When Lilacs Last in the Dooryard Bloomed is one of four poems Whitman wrote about the President. They are found in his famous book, Leaves of Grass, whether your copy or one from a library, or found easily on your Web browser.

From the December 2013 Midcoast Inquirer:

On Poetry: Walt Whitman
By David McKeith

One hundred and fifty years ago this January, Abraham Lincoln’s Emancipation Proclamation became law. Poet-journalist Walt Whitman was in Washington at the time. Born in 1819, Whitman knew personally the aging generation that had fought the American Revolution and created the Federal Union with its Bill of Rights. He grew angry over the effect of slavery on American life and values and on the practice of democracy. By the 1850s, this journalist-turned-poet, who would become known as “the bard of democracy,” was trying to find a voice that would draw together, in his dream of universal brotherhood, the competing factions that were tearing apart the Union. Thus, in 1855, employing a totally new poetic form, that of free verse that broke with the literary conventions of meter and rhythm, Whitman found his voice in his self-published collection of poems, Leaves of Grass. Written in the first person as one would speak directly to the people, he would revise this collection eight times.

During the war Whitman lived in Washington to care for his wounded brother. There in a flow of poetry, he expressed his devout patriotism for the Union. But it was the death of Lincoln, the “father” of the Union, as he calls him here, that moved Whitman to create what has long been considered the preeminent poem of that war. It is a piece both exultant because “the prize we sought is won,” but at the same time filled with Whitman’s intense grief because the captain of the ship died during the voyage. Filled with metaphor (captain, ship, fearful trip, prize) Whitman’s personal sense of deep loss is reflected in his repetitions. Interestingly, in his second stanza, Whitman seems unable to believe Lincoln was dead. Soon after, Whitman wrote his long elegy for Lincoln, “When Lilacs Last in the Dooryard Bloom’d.”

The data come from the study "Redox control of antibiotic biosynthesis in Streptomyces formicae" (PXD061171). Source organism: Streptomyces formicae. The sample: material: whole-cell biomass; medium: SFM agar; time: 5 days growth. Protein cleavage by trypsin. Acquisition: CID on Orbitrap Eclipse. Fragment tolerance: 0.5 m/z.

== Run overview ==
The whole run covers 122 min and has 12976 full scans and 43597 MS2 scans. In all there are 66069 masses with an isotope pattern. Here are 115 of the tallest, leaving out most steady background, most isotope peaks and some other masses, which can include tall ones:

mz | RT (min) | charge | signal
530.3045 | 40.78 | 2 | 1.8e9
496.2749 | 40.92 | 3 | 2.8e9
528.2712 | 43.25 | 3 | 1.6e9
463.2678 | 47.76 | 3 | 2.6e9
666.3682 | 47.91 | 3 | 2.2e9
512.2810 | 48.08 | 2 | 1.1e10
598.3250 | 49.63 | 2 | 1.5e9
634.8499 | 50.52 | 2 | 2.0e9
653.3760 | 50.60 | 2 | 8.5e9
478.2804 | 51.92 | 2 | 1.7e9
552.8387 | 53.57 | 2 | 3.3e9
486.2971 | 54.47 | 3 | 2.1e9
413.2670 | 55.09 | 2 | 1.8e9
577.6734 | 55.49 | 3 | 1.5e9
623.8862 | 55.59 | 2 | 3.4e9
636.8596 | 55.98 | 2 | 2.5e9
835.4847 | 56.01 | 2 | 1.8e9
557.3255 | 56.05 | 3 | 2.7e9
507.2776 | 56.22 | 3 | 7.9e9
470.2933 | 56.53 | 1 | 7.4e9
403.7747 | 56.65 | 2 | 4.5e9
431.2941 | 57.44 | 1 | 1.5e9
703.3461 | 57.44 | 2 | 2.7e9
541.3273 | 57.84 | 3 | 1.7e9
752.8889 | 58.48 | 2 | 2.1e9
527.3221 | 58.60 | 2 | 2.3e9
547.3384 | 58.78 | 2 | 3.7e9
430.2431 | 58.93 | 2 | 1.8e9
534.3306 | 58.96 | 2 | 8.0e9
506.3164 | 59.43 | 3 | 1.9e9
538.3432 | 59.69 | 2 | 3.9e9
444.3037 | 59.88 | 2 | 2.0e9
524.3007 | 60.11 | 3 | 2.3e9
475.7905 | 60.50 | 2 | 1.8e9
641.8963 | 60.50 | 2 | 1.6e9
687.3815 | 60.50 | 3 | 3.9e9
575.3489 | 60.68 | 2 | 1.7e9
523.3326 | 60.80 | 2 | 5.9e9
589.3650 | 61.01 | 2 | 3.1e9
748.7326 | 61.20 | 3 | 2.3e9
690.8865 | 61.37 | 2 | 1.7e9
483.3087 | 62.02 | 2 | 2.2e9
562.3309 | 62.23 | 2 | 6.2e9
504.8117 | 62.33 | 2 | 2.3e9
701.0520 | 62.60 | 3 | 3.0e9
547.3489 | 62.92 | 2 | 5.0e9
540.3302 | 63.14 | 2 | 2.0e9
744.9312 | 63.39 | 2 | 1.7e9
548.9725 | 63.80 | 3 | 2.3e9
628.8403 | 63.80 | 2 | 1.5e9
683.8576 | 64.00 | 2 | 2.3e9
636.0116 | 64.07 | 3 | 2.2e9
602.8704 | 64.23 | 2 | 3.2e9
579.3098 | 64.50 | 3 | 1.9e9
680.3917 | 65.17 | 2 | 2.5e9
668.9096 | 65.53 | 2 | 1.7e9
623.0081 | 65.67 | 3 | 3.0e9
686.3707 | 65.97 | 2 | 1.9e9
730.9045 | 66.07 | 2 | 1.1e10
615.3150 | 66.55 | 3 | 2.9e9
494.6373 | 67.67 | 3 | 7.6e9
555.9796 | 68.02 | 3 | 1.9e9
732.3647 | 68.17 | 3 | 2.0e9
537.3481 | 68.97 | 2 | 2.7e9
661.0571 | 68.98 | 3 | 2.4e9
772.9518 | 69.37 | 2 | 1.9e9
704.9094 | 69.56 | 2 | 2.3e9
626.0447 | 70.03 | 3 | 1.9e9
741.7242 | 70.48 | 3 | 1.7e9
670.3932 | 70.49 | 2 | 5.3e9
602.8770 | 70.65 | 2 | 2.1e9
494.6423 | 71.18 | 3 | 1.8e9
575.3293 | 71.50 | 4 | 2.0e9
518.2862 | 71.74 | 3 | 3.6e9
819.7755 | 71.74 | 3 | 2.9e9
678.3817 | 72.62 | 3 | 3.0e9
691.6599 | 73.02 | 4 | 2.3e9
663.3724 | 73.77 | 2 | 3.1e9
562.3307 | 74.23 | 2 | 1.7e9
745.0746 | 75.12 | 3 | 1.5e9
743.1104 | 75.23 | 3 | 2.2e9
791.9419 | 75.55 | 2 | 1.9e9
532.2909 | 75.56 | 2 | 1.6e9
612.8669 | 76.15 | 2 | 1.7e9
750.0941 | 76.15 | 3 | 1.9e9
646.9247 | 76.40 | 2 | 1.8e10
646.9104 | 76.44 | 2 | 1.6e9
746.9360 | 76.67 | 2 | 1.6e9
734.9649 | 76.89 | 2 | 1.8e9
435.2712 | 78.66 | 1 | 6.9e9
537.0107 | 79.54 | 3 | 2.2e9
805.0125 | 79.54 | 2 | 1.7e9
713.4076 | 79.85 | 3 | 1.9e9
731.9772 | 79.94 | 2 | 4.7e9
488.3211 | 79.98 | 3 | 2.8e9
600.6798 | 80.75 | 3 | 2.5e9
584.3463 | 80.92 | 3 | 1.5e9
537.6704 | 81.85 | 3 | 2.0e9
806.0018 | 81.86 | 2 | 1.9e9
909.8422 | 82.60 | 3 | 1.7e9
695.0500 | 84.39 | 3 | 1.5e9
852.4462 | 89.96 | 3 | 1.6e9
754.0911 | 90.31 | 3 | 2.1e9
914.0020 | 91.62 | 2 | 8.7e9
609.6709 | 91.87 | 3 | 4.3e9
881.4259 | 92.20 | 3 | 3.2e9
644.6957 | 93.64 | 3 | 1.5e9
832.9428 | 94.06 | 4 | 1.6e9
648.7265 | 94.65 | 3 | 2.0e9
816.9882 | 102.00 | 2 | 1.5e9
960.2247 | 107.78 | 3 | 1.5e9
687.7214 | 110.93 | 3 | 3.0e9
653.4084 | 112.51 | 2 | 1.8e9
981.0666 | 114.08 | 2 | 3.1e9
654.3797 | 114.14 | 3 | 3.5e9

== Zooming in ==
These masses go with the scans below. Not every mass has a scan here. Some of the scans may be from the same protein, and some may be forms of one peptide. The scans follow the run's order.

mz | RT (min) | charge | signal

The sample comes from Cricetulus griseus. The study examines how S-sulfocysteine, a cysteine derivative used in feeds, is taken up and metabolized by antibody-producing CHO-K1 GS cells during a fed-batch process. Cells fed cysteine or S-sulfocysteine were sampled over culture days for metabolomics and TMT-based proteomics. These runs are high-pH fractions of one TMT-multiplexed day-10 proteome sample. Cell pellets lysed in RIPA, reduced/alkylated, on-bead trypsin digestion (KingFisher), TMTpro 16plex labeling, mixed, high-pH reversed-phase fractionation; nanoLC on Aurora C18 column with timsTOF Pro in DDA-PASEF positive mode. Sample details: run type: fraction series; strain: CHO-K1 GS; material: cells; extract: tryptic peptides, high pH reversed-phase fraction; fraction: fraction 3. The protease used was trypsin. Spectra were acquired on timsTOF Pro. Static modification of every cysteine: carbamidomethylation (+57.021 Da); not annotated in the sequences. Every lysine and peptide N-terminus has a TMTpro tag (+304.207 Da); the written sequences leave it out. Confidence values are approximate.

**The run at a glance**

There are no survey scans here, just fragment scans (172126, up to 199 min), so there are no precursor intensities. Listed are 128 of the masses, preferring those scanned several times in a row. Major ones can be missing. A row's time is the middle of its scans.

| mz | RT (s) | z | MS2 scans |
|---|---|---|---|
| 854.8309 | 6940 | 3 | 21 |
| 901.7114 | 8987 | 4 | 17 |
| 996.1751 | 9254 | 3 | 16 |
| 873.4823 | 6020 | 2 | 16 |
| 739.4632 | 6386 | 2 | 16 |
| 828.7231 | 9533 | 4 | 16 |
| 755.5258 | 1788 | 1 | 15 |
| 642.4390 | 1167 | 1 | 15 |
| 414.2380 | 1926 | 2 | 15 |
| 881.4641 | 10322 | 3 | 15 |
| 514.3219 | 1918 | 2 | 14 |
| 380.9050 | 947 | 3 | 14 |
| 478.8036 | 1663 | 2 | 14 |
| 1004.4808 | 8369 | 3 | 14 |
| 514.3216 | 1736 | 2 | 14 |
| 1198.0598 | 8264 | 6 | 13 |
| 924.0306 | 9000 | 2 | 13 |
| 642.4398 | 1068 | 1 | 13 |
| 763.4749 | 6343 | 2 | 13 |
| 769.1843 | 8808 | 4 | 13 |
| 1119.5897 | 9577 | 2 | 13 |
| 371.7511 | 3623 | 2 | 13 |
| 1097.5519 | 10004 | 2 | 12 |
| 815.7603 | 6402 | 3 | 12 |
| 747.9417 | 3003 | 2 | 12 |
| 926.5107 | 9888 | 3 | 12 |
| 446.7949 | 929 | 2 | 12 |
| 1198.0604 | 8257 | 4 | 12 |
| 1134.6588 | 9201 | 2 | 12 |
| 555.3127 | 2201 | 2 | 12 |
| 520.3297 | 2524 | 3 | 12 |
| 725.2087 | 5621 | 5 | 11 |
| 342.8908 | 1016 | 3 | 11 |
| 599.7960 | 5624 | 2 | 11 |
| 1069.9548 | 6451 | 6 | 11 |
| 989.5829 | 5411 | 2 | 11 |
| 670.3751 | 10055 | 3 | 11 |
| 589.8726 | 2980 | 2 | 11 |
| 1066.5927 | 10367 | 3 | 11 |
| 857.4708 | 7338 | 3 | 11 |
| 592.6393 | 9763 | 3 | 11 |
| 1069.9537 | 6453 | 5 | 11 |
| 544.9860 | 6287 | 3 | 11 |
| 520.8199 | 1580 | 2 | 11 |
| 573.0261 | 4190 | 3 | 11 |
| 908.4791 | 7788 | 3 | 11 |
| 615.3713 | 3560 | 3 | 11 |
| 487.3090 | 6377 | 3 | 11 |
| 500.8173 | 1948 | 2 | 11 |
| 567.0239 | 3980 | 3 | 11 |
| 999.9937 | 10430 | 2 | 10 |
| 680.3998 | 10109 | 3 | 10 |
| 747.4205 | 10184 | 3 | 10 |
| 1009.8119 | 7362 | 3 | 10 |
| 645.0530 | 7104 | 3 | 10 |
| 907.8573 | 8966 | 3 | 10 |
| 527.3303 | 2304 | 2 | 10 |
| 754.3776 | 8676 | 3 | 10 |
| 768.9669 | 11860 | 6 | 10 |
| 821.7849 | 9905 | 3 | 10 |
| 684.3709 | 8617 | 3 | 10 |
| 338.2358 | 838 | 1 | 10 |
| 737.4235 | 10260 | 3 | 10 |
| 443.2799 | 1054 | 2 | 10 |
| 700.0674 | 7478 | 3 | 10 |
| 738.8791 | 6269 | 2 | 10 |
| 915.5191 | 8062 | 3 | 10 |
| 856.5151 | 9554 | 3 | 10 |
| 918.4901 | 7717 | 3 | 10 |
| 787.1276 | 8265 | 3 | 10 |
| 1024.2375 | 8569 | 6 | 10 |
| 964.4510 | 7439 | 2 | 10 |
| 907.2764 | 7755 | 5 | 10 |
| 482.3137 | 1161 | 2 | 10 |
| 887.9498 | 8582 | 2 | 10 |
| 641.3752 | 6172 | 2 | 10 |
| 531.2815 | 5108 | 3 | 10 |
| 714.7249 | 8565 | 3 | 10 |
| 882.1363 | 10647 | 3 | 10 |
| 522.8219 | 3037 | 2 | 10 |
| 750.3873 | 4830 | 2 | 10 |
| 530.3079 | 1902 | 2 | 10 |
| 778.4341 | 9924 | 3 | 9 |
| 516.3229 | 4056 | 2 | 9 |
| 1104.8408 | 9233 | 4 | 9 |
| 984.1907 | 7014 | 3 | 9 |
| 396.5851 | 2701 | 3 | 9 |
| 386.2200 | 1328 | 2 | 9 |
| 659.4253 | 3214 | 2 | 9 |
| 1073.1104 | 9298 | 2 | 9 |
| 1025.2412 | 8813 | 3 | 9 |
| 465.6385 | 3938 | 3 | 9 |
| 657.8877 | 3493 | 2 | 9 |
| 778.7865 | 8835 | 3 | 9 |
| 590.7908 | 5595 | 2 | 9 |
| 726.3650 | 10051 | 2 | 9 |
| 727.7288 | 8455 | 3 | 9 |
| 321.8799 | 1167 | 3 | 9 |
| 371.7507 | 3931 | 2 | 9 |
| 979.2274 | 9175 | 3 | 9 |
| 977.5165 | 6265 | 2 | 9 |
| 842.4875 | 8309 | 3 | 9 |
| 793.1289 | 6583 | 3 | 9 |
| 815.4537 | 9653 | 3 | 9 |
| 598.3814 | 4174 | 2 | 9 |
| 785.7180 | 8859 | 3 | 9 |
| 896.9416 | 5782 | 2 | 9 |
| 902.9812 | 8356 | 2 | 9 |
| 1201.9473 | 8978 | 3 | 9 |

O Captain! My Captain!

O Captain! my Captain! our fearful trip is done,
The ship has weather’d every rack, the prize we sought is won,

The port is near, the bells I hear, the people all exulting,
While follow eyes the steady keel, the vessel grim and daring;

But O heart! heart! heart!
O the bleeding drops of red,

Where on the deck my Captain lies, Fallen cold and dead.

O Captain! my Captain! rise up and hear the bells;

Rise up—for you the flag is flung—for you the bugle trills,
For you bouquets and ribbon’d wreaths—for you the shores a-crowding,
For you they call, the swaying mass, their eager faces turning;

Here Captain! dear father! The arm beneath your head!

It is some dream that on the deck, You’ve fallen cold and dead.

My Captain does not answer, his lips are pale and still,
My father does not feel my arm, he has no pulse nor will,

The ship is anchor’d safe and sound, its voyage closed and done,
From fearful trip the victor ship comes in with object won;

Exult O shores, and ring O bells! But I with mournful tread,

Walk the deck my Captain lies, Fallen cold and dead.